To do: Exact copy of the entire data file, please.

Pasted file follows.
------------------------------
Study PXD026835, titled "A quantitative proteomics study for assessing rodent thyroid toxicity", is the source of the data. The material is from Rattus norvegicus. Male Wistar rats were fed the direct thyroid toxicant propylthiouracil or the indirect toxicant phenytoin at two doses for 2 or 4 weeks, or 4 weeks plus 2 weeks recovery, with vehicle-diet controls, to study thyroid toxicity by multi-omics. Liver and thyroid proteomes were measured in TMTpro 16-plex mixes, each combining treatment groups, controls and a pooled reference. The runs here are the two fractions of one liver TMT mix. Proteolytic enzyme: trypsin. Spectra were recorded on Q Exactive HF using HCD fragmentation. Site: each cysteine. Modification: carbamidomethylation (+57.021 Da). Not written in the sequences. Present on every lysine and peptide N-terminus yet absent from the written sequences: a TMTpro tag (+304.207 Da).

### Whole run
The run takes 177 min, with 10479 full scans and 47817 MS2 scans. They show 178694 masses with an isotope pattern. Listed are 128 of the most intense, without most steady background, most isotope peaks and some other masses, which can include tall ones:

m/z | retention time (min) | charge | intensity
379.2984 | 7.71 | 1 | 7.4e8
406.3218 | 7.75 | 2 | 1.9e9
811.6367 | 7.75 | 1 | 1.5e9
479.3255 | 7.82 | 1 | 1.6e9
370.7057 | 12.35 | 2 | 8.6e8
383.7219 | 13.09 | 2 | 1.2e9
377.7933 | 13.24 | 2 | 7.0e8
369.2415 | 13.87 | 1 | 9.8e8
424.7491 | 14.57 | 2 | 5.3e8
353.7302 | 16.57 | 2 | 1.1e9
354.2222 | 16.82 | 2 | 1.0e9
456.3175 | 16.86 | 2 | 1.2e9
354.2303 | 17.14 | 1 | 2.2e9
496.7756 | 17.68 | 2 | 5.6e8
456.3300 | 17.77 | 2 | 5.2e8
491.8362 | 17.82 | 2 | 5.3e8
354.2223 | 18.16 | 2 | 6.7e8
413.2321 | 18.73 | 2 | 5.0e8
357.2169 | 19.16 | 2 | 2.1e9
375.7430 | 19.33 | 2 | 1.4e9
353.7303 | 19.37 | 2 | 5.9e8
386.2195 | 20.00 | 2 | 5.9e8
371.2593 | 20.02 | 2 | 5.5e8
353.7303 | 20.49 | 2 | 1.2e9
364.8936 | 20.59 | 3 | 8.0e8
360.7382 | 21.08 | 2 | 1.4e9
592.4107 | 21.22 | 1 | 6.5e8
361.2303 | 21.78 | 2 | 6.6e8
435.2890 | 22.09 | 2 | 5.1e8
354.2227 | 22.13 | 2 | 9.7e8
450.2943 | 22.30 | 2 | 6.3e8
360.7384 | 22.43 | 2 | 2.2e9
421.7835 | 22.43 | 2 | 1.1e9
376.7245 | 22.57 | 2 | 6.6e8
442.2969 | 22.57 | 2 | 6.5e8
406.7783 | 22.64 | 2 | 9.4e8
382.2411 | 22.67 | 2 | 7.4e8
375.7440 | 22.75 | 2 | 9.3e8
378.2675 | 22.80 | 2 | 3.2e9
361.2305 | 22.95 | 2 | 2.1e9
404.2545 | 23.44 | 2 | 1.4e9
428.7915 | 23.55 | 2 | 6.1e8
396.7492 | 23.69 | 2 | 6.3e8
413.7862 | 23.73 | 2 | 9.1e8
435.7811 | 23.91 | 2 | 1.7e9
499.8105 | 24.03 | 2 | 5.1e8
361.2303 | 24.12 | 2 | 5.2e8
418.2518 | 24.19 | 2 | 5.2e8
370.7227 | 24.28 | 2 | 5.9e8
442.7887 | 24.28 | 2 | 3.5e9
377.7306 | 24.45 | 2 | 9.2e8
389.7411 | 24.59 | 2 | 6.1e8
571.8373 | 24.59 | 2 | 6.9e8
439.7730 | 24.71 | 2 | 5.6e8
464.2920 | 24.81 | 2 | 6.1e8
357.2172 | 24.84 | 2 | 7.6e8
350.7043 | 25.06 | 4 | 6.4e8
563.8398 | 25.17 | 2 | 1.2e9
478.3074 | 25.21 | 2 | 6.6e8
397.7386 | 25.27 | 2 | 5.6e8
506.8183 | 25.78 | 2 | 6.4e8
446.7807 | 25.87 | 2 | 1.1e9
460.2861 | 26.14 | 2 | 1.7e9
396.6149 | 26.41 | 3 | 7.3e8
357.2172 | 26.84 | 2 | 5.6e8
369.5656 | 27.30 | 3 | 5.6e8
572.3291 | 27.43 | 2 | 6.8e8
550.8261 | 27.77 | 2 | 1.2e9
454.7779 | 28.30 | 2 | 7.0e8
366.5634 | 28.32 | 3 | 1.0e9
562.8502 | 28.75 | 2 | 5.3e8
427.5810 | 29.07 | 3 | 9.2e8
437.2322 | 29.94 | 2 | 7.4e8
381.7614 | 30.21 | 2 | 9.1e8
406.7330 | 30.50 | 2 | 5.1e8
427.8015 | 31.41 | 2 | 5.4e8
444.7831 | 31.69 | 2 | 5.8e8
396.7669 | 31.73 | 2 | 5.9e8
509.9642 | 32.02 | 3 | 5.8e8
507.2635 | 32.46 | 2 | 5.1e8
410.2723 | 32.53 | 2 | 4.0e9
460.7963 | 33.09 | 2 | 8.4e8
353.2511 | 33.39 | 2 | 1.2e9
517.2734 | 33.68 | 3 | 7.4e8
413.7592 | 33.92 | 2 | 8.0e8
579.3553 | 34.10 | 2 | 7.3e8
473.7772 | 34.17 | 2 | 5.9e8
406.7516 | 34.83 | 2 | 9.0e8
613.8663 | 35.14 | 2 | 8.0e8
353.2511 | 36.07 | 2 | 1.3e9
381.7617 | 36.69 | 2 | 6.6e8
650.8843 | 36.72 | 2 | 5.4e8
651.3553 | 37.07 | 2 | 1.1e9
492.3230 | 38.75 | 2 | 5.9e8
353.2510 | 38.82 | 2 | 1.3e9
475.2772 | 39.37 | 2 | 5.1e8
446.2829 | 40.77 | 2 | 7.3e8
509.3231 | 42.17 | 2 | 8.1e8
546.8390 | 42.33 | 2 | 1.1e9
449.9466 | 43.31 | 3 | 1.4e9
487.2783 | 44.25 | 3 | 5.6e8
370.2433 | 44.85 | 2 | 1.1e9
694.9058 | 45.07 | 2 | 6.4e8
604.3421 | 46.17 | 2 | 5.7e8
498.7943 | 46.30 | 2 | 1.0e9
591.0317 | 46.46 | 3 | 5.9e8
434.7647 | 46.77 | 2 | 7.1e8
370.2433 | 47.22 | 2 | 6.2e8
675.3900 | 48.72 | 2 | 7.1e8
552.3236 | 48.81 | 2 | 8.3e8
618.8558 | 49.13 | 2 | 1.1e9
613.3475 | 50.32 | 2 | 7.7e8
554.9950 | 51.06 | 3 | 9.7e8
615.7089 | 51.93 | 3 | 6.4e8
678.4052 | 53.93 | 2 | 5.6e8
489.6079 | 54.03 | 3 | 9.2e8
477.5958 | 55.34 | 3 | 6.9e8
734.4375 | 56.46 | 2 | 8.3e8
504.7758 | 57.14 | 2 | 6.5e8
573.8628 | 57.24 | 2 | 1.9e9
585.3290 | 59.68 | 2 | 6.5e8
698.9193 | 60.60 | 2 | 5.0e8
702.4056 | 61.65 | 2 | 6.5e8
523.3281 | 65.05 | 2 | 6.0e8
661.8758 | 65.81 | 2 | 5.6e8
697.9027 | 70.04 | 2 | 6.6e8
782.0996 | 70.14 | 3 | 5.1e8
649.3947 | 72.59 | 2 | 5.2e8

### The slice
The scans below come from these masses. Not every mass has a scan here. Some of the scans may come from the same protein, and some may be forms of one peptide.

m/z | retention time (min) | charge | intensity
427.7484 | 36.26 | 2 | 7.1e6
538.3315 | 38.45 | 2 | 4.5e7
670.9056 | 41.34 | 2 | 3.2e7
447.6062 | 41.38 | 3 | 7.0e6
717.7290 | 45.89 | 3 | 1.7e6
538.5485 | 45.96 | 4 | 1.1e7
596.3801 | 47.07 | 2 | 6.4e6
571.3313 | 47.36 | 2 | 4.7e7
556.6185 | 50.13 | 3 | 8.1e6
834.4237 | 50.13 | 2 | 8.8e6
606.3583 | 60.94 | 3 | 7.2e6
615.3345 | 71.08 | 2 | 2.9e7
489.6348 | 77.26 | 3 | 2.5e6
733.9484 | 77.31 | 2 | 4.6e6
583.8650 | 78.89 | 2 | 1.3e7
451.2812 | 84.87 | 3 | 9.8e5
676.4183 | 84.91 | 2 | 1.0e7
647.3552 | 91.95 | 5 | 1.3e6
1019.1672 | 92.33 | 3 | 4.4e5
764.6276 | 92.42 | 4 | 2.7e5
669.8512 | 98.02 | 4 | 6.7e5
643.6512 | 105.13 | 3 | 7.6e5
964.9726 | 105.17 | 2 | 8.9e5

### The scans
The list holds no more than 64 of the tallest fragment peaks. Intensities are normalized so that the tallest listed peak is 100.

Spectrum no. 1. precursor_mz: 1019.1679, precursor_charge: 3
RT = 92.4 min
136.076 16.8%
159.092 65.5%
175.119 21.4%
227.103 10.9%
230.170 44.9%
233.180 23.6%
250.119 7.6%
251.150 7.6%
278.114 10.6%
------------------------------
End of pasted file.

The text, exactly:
Study PXD026835, titled "A quantitative proteomics study for assessing rodent thyroid toxicity", is the source of the data. The material is from Rattus norvegicus. Male Wistar rats were fed the direct thyroid toxicant propylthiouracil or the indirect toxicant phenytoin at two doses for 2 or 4 weeks, or 4 weeks plus 2 weeks recovery, with vehicle-diet controls, to study thyroid toxicity by multi-omics. Liver and thyroid proteomes were measured in TMTpro 16-plex mixes, each combining treatment groups, controls and a pooled reference. The runs here are the two fractions of one liver TMT mix. Proteolytic enzyme: trypsin. Spectra were recorded on Q Exactive HF using HCD fragmentation. Site: each cysteine. Modification: carbamidomethylation (+57.021 Da). Not written in the sequences. Present on every lysine and peptide N-terminus yet absent from the written sequences: a TMTpro tag (+304.207 Da).

### Whole run
The run takes 177 min, with 10479 full scans and 47817 MS2 scans. They show 178694 masses with an isotope pattern. Listed are 128 of the most intense, without most steady background, most isotope peaks and some other masses, which can include tall ones:

m/z | retention time (min) | charge | intensity
379.2984 | 7.71 | 1 | 7.4e8
406.3218 | 7.75 | 2 | 1.9e9
811.6367 | 7.75 | 1 | 1.5e9
479.3255 | 7.82 | 1 | 1.6e9
370.7057 | 12.35 | 2 | 8.6e8
383.7219 | 13.09 | 2 | 1.2e9
377.7933 | 13.24 | 2 | 7.0e8
369.2415 | 13.87 | 1 | 9.8e8
424.7491 | 14.57 | 2 | 5.3e8
353.7302 | 16.57 | 2 | 1.1e9
354.2222 | 16.82 | 2 | 1.0e9
456.3175 | 16.86 | 2 | 1.2e9
354.2303 | 17.14 | 1 | 2.2e9
496.7756 | 17.68 | 2 | 5.6e8
456.3300 | 17.77 | 2 | 5.2e8
491.8362 | 17.82 | 2 | 5.3e8
354.2223 | 18.16 | 2 | 6.7e8
413.2321 | 18.73 | 2 | 5.0e8
357.2169 | 19.16 | 2 | 2.1e9
375.7430 | 19.33 | 2 | 1.4e9
353.7303 | 19.37 | 2 | 5.9e8
386.2195 | 20.00 | 2 | 5.9e8
371.2593 | 20.02 | 2 | 5.5e8
353.7303 | 20.49 | 2 | 1.2e9
364.8936 | 20.59 | 3 | 8.0e8
360.7382 | 21.08 | 2 | 1.4e9
592.4107 | 21.22 | 1 | 6.5e8
361.2303 | 21.78 | 2 | 6.6e8
435.2890 | 22.09 | 2 | 5.1e8
354.2227 | 22.13 | 2 | 9.7e8
450.2943 | 22.30 | 2 | 6.3e8
360.7384 | 22.43 | 2 | 2.2e9
421.7835 | 22.43 | 2 | 1.1e9
376.7245 | 22.57 | 2 | 6.6e8
442.2969 | 22.57 | 2 | 6.5e8
406.7783 | 22.64 | 2 | 9.4e8
382.2411 | 22.67 | 2 | 7.4e8
375.7440 | 22.75 | 2 | 9.3e8
378.2675 | 22.80 | 2 | 3.2e9
361.2305 | 22.95 | 2 | 2.1e9
404.2545 | 23.44 | 2 | 1.4e9
428.7915 | 23.55 | 2 | 6.1e8
396.7492 | 23.69 | 2 | 6.3e8
413.7862 | 23.73 | 2 | 9.1e8
435.7811 | 23.91 | 2 | 1.7e9
499.8105 | 24.03 | 2 | 5.1e8
361.2303 | 24.12 | 2 | 5.2e8
418.2518 | 24.19 | 2 | 5.2e8
370.7227 | 24.28 | 2 | 5.9e8
442.7887 | 24.28 | 2 | 3.5e9
377.7306 | 24.45 | 2 | 9.2e8
389.7411 | 24.59 | 2 | 6.1e8
571.8373 | 24.59 | 2 | 6.9e8
439.7730 | 24.71 | 2 | 5.6e8
464.2920 | 24.81 | 2 | 6.1e8
357.2172 | 24.84 | 2 | 7.6e8
350.7043 | 25.06 | 4 | 6.4e8
563.8398 | 25.17 | 2 | 1.2e9
478.3074 | 25.21 | 2 | 6.6e8
397.7386 | 25.27 | 2 | 5.6e8
506.8183 | 25.78 | 2 | 6.4e8
446.7807 | 25.87 | 2 | 1.1e9
460.2861 | 26.14 | 2 | 1.7e9
396.6149 | 26.41 | 3 | 7.3e8
357.2172 | 26.84 | 2 | 5.6e8
369.5656 | 27.30 | 3 | 5.6e8
572.3291 | 27.43 | 2 | 6.8e8
550.8261 | 27.77 | 2 | 1.2e9
454.7779 | 28.30 | 2 | 7.0e8
366.5634 | 28.32 | 3 | 1.0e9
562.8502 | 28.75 | 2 | 5.3e8
427.5810 | 29.07 | 3 | 9.2e8
437.2322 | 29.94 | 2 | 7.4e8
381.7614 | 30.21 | 2 | 9.1e8
406.7330 | 30.50 | 2 | 5.1e8
427.8015 | 31.41 | 2 | 5.4e8
444.7831 | 31.69 | 2 | 5.8e8
396.7669 | 31.73 | 2 | 5.9e8
509.9642 | 32.02 | 3 | 5.8e8
507.2635 | 32.46 | 2 | 5.1e8
410.2723 | 32.53 | 2 | 4.0e9
460.7963 | 33.09 | 2 | 8.4e8
353.2511 | 33.39 | 2 | 1.2e9
517.2734 | 33.68 | 3 | 7.4e8
413.7592 | 33.92 | 2 | 8.0e8
579.3553 | 34.10 | 2 | 7.3e8
473.7772 | 34.17 | 2 | 5.9e8
406.7516 | 34.83 | 2 | 9.0e8
613.8663 | 35.14 | 2 | 8.0e8
353.2511 | 36.07 | 2 | 1.3e9
381.7617 | 36.69 | 2 | 6.6e8
650.8843 | 36.72 | 2 | 5.4e8
651.3553 | 37.07 | 2 | 1.1e9
492.3230 | 38.75 | 2 | 5.9e8
353.2510 | 38.82 | 2 | 1.3e9
475.2772 | 39.37 | 2 | 5.1e8
446.2829 | 40.77 | 2 | 7.3e8
509.3231 | 42.17 | 2 | 8.1e8
546.8390 | 42.33 | 2 | 1.1e9
449.9466 | 43.31 | 3 | 1.4e9
487.2783 | 44.25 | 3 | 5.6e8
370.2433 | 44.85 | 2 | 1.1e9
694.9058 | 45.07 | 2 | 6.4e8
604.3421 | 46.17 | 2 | 5.7e8
498.7943 | 46.30 | 2 | 1.0e9
591.0317 | 46.46 | 3 | 5.9e8
434.7647 | 46.77 | 2 | 7.1e8
370.2433 | 47.22 | 2 | 6.2e8
675.3900 | 48.72 | 2 | 7.1e8
552.3236 | 48.81 | 2 | 8.3e8
618.8558 | 49.13 | 2 | 1.1e9
613.3475 | 50.32 | 2 | 7.7e8
554.9950 | 51.06 | 3 | 9.7e8
615.7089 | 51.93 | 3 | 6.4e8
678.4052 | 53.93 | 2 | 5.6e8
489.6079 | 54.03 | 3 | 9.2e8
477.5958 | 55.34 | 3 | 6.9e8
734.4375 | 56.46 | 2 | 8.3e8
504.7758 | 57.14 | 2 | 6.5e8
573.8628 | 57.24 | 2 | 1.9e9
585.3290 | 59.68 | 2 | 6.5e8
698.9193 | 60.60 | 2 | 5.0e8
702.4056 | 61.65 | 2 | 6.5e8
523.3281 | 65.05 | 2 | 6.0e8
661.8758 | 65.81 | 2 | 5.6e8
697.9027 | 70.04 | 2 | 6.6e8
782.0996 | 70.14 | 3 | 5.1e8
649.3947 | 72.59 | 2 | 5.2e8

### The slice
The scans below come from these masses. Not every mass has a scan here. Some of the scans may come from the same protein, and some may be forms of one peptide.

m/z | retention time (min) | charge | intensity
427.7484 | 36.26 | 2 | 7.1e6
538.3315 | 38.45 | 2 | 4.5e7
670.9056 | 41.34 | 2 | 3.2e7
447.6062 | 41.38 | 3 | 7.0e6
717.7290 | 45.89 | 3 | 1.7e6
538.5485 | 45.96 | 4 | 1.1e7
596.3801 | 47.07 | 2 | 6.4e6
571.3313 | 47.36 | 2 | 4.7e7
556.6185 | 50.13 | 3 | 8.1e6
834.4237 | 50.13 | 2 | 8.8e6
606.3583 | 60.94 | 3 | 7.2e6
615.3345 | 71.08 | 2 | 2.9e7
489.6348 | 77.26 | 3 | 2.5e6
733.9484 | 77.31 | 2 | 4.6e6
583.8650 | 78.89 | 2 | 1.3e7
451.2812 | 84.87 | 3 | 9.8e5
676.4183 | 84.91 | 2 | 1.0e7
647.3552 | 91.95 | 5 | 1.3e6
1019.1672 | 92.33 | 3 | 4.4e5
764.6276 | 92.42 | 4 | 2.7e5
669.8512 | 98.02 | 4 | 6.7e5
643.6512 | 105.13 | 3 | 7.6e5
964.9726 | 105.17 | 2 | 8.9e5

### The scans
The list holds no more than 64 of the tallest fragment peaks. Intensities are normalized so that the tallest listed peak is 100.

Spectrum no. 1. precursor_mz: 1019.1679, precursor_charge: 3
RT = 92.4 min
136.076 16.8%
159.092 65.5%
175.119 21.4%
227.103 10.9%
230.170 44.9%
233.180 23.6%
250.119 7.6%
251.150 7.6%
278.114 10.6%